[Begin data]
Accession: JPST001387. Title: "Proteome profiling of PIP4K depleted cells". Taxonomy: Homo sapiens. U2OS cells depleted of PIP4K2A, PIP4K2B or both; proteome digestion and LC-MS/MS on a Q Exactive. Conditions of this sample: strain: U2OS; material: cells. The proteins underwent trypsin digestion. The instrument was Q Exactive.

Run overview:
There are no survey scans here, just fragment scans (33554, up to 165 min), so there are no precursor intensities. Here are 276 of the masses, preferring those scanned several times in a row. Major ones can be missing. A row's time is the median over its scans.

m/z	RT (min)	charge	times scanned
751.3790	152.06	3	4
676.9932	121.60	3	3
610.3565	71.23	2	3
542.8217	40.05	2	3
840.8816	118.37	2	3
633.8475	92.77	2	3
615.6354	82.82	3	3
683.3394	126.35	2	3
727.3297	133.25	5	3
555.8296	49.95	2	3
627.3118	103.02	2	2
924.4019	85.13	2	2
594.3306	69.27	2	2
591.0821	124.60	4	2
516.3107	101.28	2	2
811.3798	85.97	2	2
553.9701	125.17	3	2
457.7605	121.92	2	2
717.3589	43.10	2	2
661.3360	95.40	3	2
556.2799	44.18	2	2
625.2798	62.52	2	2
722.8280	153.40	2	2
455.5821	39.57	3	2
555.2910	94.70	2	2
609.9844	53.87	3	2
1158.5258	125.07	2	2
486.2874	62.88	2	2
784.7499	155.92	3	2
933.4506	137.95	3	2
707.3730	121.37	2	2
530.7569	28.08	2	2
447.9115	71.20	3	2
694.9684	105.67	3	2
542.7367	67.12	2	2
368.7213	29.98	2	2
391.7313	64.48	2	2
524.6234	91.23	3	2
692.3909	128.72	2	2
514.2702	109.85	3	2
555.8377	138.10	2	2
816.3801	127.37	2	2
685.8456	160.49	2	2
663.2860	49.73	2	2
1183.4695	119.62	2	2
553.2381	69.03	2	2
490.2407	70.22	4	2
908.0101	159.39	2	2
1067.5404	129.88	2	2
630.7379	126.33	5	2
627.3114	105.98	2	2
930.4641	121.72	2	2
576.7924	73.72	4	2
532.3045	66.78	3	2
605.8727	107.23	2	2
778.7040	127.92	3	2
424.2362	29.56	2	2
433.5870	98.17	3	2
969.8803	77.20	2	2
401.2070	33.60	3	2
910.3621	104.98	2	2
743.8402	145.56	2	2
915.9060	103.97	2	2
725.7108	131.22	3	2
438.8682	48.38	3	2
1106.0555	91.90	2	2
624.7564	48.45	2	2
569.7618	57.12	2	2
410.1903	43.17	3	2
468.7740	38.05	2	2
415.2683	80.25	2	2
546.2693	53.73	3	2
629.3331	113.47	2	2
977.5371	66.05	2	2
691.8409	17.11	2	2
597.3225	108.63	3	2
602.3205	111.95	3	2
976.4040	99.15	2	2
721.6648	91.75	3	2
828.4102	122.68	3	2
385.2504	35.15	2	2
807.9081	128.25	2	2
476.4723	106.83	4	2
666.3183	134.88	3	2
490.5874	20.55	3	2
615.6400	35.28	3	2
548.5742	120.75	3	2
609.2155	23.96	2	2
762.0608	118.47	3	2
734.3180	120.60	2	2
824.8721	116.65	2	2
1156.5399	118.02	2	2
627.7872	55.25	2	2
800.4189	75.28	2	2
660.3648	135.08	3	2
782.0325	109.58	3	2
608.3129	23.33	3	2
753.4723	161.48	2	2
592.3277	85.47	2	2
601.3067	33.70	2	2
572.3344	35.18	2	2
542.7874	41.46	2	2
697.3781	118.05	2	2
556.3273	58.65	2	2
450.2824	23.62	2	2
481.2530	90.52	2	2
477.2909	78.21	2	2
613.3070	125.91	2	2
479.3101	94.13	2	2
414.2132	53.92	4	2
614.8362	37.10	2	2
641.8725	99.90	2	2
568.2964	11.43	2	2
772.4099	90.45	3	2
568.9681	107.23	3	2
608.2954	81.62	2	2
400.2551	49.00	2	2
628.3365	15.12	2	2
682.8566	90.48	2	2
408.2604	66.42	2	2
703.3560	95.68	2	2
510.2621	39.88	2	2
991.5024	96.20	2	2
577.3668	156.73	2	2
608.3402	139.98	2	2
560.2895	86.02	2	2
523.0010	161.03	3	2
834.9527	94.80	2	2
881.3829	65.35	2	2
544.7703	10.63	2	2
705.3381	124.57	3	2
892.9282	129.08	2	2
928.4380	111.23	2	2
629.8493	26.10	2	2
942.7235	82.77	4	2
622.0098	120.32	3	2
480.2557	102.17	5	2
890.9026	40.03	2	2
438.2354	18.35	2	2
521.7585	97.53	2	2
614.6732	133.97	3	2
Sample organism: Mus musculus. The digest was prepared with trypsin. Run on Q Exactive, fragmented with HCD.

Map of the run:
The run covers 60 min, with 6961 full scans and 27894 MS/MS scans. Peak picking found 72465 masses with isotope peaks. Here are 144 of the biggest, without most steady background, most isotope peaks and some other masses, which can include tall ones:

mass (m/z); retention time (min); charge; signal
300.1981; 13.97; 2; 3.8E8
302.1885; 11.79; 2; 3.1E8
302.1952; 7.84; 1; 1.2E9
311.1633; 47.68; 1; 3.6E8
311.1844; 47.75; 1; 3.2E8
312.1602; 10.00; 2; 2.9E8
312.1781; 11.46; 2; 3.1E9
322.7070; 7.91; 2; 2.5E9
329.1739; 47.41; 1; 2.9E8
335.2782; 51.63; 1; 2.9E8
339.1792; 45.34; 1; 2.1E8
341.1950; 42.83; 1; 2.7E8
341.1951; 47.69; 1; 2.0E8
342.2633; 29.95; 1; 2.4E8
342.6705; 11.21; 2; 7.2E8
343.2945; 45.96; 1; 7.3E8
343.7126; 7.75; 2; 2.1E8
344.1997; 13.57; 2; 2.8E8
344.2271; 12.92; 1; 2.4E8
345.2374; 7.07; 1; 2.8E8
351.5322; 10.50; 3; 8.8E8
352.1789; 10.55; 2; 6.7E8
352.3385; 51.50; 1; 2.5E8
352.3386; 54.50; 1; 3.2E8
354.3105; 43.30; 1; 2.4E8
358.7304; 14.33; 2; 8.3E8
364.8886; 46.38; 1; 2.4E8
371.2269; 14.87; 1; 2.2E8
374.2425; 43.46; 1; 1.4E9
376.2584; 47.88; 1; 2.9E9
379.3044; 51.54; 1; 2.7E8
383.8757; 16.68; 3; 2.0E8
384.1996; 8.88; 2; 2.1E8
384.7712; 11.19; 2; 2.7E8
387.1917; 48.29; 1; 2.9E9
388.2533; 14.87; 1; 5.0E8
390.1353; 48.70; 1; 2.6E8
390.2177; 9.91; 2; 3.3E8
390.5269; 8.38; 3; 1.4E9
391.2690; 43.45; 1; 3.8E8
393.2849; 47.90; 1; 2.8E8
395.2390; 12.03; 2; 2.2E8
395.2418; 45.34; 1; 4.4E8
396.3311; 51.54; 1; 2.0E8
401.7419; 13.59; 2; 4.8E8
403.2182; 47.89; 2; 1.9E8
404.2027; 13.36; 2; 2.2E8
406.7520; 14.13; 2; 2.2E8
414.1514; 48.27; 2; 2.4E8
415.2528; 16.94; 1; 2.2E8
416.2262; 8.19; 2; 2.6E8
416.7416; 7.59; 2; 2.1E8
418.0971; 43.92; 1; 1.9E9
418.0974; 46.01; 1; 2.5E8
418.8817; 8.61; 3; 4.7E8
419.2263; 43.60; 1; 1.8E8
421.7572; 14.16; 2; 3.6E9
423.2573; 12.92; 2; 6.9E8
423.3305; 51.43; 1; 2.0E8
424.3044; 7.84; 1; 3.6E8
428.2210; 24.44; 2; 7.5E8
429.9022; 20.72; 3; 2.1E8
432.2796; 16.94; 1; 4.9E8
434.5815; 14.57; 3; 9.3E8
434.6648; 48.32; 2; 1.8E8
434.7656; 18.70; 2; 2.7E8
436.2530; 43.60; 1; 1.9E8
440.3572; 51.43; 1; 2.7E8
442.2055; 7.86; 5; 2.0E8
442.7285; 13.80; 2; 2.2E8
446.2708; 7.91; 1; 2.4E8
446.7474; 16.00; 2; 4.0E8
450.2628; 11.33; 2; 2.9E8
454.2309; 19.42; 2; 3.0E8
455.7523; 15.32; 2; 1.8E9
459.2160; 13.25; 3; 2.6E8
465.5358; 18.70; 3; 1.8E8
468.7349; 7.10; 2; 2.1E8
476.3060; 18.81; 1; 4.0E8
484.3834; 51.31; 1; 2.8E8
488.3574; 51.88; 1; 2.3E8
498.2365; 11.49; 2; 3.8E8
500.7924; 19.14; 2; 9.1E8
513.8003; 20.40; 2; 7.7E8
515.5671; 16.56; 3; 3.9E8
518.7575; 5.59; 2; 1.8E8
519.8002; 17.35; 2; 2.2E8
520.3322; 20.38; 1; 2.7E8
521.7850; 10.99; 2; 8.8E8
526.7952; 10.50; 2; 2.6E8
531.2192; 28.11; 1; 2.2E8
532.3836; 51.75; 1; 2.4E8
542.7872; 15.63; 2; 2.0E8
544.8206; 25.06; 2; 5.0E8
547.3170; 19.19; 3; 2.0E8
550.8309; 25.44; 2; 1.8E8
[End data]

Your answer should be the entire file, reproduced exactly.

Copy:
Accession: JPST001387. Title: "Proteome profiling of PIP4K depleted cells". Taxonomy: Homo sapiens. U2OS cells depleted of PIP4K2A, PIP4K2B or both; proteome digestion and LC-MS/MS on a Q Exactive. Conditions of this sample: strain: U2OS; material: cells. The proteins underwent trypsin digestion. The instrument was Q Exactive.

Run overview:
There are no survey scans here, just fragment scans (33554, up to 165 min), so there are no precursor intensities. Here are 276 of the masses, preferring those scanned several times in a row. Major ones can be missing. A row's time is the median over its scans.

m/z	RT (min)	charge	times scanned
751.3790	152.06	3	4
676.9932	121.60	3	3
610.3565	71.23	2	3
542.8217	40.05	2	3
840.8816	118.37	2	3
633.8475	92.77	2	3
615.6354	82.82	3	3
683.3394	126.35	2	3
727.3297	133.25	5	3
555.8296	49.95	2	3
627.3118	103.02	2	2
924.4019	85.13	2	2
594.3306	69.27	2	2
591.0821	124.60	4	2
516.3107	101.28	2	2
811.3798	85.97	2	2
553.9701	125.17	3	2
457.7605	121.92	2	2
717.3589	43.10	2	2
661.3360	95.40	3	2
556.2799	44.18	2	2
625.2798	62.52	2	2
722.8280	153.40	2	2
455.5821	39.57	3	2
555.2910	94.70	2	2
609.9844	53.87	3	2
1158.5258	125.07	2	2
486.2874	62.88	2	2
784.7499	155.92	3	2
933.4506	137.95	3	2
707.3730	121.37	2	2
530.7569	28.08	2	2
447.9115	71.20	3	2
694.9684	105.67	3	2
542.7367	67.12	2	2
368.7213	29.98	2	2
391.7313	64.48	2	2
524.6234	91.23	3	2
692.3909	128.72	2	2
514.2702	109.85	3	2
555.8377	138.10	2	2
816.3801	127.37	2	2
685.8456	160.49	2	2
663.2860	49.73	2	2
1183.4695	119.62	2	2
553.2381	69.03	2	2
490.2407	70.22	4	2
908.0101	159.39	2	2
1067.5404	129.88	2	2
630.7379	126.33	5	2
627.3114	105.98	2	2
930.4641	121.72	2	2
576.7924	73.72	4	2
532.3045	66.78	3	2
605.8727	107.23	2	2
778.7040	127.92	3	2
424.2362	29.56	2	2
433.5870	98.17	3	2
969.8803	77.20	2	2
401.2070	33.60	3	2
910.3621	104.98	2	2
743.8402	145.56	2	2
915.9060	103.97	2	2
725.7108	131.22	3	2
438.8682	48.38	3	2
1106.0555	91.90	2	2
624.7564	48.45	2	2
569.7618	57.12	2	2
410.1903	43.17	3	2
468.7740	38.05	2	2
415.2683	80.25	2	2
546.2693	53.73	3	2
629.3331	113.47	2	2
977.5371	66.05	2	2
691.8409	17.11	2	2
597.3225	108.63	3	2
602.3205	111.95	3	2
976.4040	99.15	2	2
721.6648	91.75	3	2
828.4102	122.68	3	2
385.2504	35.15	2	2
807.9081	128.25	2	2
476.4723	106.83	4	2
666.3183	134.88	3	2
490.5874	20.55	3	2
615.6400	35.28	3	2
548.5742	120.75	3	2
609.2155	23.96	2	2
762.0608	118.47	3	2
734.3180	120.60	2	2
824.8721	116.65	2	2
1156.5399	118.02	2	2
627.7872	55.25	2	2
800.4189	75.28	2	2
660.3648	135.08	3	2
782.0325	109.58	3	2
608.3129	23.33	3	2
753.4723	161.48	2	2
592.3277	85.47	2	2
601.3067	33.70	2	2
572.3344	35.18	2	2
542.7874	41.46	2	2
697.3781	118.05	2	2
556.3273	58.65	2	2
450.2824	23.62	2	2
481.2530	90.52	2	2
477.2909	78.21	2	2
613.3070	125.91	2	2
479.3101	94.13	2	2
414.2132	53.92	4	2
614.8362	37.10	2	2
641.8725	99.90	2	2
568.2964	11.43	2	2
772.4099	90.45	3	2
568.9681	107.23	3	2
608.2954	81.62	2	2
400.2551	49.00	2	2
628.3365	15.12	2	2
682.8566	90.48	2	2
408.2604	66.42	2	2
703.3560	95.68	2	2
510.2621	39.88	2	2
991.5024	96.20	2	2
577.3668	156.73	2	2
608.3402	139.98	2	2
560.2895	86.02	2	2
523.0010	161.03	3	2
834.9527	94.80	2	2
881.3829	65.35	2	2
544.7703	10.63	2	2
705.3381	124.57	3	2
892.9282	129.08	2	2
928.4380	111.23	2	2
629.8493	26.10	2	2
942.7235	82.77	4	2
622.0098	120.32	3	2
480.2557	102.17	5	2
890.9026	40.03	2	2
438.2354	18.35	2	2
521.7585	97.53	2	2
614.6732	133.97	3	2
Sample organism: Mus musculus. The digest was prepared with trypsin. Run on Q Exactive, fragmented with HCD.

Map of the run:
The run covers 60 min, with 6961 full scans and 27894 MS/MS scans. Peak picking found 72465 masses with isotope peaks. Here are 144 of the biggest, without most steady background, most isotope peaks and some other masses, which can include tall ones:

mass (m/z); retention time (min); charge; signal
300.1981; 13.97; 2; 3.8E8
302.1885; 11.79; 2; 3.1E8
302.1952; 7.84; 1; 1.2E9
311.1633; 47.68; 1; 3.6E8
311.1844; 47.75; 1; 3.2E8
312.1602; 10.00; 2; 2.9E8
312.1781; 11.46; 2; 3.1E9
322.7070; 7.91; 2; 2.5E9
329.1739; 47.41; 1; 2.9E8
335.2782; 51.63; 1; 2.9E8
339.1792; 45.34; 1; 2.1E8
341.1950; 42.83; 1; 2.7E8
341.1951; 47.69; 1; 2.0E8
342.2633; 29.95; 1; 2.4E8
342.6705; 11.21; 2; 7.2E8
343.2945; 45.96; 1; 7.3E8
343.7126; 7.75; 2; 2.1E8
344.1997; 13.57; 2; 2.8E8
344.2271; 12.92; 1; 2.4E8
345.2374; 7.07; 1; 2.8E8
351.5322; 10.50; 3; 8.8E8
352.1789; 10.55; 2; 6.7E8
352.3385; 51.50; 1; 2.5E8
352.3386; 54.50; 1; 3.2E8
354.3105; 43.30; 1; 2.4E8
358.7304; 14.33; 2; 8.3E8
364.8886; 46.38; 1; 2.4E8
371.2269; 14.87; 1; 2.2E8
374.2425; 43.46; 1; 1.4E9
376.2584; 47.88; 1; 2.9E9
379.3044; 51.54; 1; 2.7E8
383.8757; 16.68; 3; 2.0E8
384.1996; 8.88; 2; 2.1E8
384.7712; 11.19; 2; 2.7E8
387.1917; 48.29; 1; 2.9E9
388.2533; 14.87; 1; 5.0E8
390.1353; 48.70; 1; 2.6E8
390.2177; 9.91; 2; 3.3E8
390.5269; 8.38; 3; 1.4E9
391.2690; 43.45; 1; 3.8E8
393.2849; 47.90; 1; 2.8E8
395.2390; 12.03; 2; 2.2E8
395.2418; 45.34; 1; 4.4E8
396.3311; 51.54; 1; 2.0E8
401.7419; 13.59; 2; 4.8E8
403.2182; 47.89; 2; 1.9E8
404.2027; 13.36; 2; 2.2E8
406.7520; 14.13; 2; 2.2E8
414.1514; 48.27; 2; 2.4E8
415.2528; 16.94; 1; 2.2E8
416.2262; 8.19; 2; 2.6E8
416.7416; 7.59; 2; 2.1E8
418.0971; 43.92; 1; 1.9E9
418.0974; 46.01; 1; 2.5E8
418.8817; 8.61; 3; 4.7E8
419.2263; 43.60; 1; 1.8E8
421.7572; 14.16; 2; 3.6E9
423.2573; 12.92; 2; 6.9E8
423.3305; 51.43; 1; 2.0E8
424.3044; 7.84; 1; 3.6E8
428.2210; 24.44; 2; 7.5E8
429.9022; 20.72; 3; 2.1E8
432.2796; 16.94; 1; 4.9E8
434.5815; 14.57; 3; 9.3E8
434.6648; 48.32; 2; 1.8E8
434.7656; 18.70; 2; 2.7E8
436.2530; 43.60; 1; 1.9E8
440.3572; 51.43; 1; 2.7E8
442.2055; 7.86; 5; 2.0E8
442.7285; 13.80; 2; 2.2E8
446.2708; 7.91; 1; 2.4E8
446.7474; 16.00; 2; 4.0E8
450.2628; 11.33; 2; 2.9E8
454.2309; 19.42; 2; 3.0E8
455.7523; 15.32; 2; 1.8E9
459.2160; 13.25; 3; 2.6E8
465.5358; 18.70; 3; 1.8E8
468.7349; 7.10; 2; 2.1E8
476.3060; 18.81; 1; 4.0E8
484.3834; 51.31; 1; 2.8E8
488.3574; 51.88; 1; 2.3E8
498.2365; 11.49; 2; 3.8E8
500.7924; 19.14; 2; 9.1E8
513.8003; 20.40; 2; 7.7E8
515.5671; 16.56; 3; 3.9E8
518.7575; 5.59; 2; 1.8E8
519.8002; 17.35; 2; 2.2E8
520.3322; 20.38; 1; 2.7E8
521.7850; 10.99; 2; 8.8E8
526.7952; 10.50; 2; 2.6E8
531.2192; 28.11; 1; 2.2E8
532.3836; 51.75; 1; 2.4E8
542.7872; 15.63; 2; 2.0E8
544.8206; 25.06; 2; 5.0E8
547.3170; 19.19; 3; 2.0E8
550.8309; 25.44; 2; 1.8E8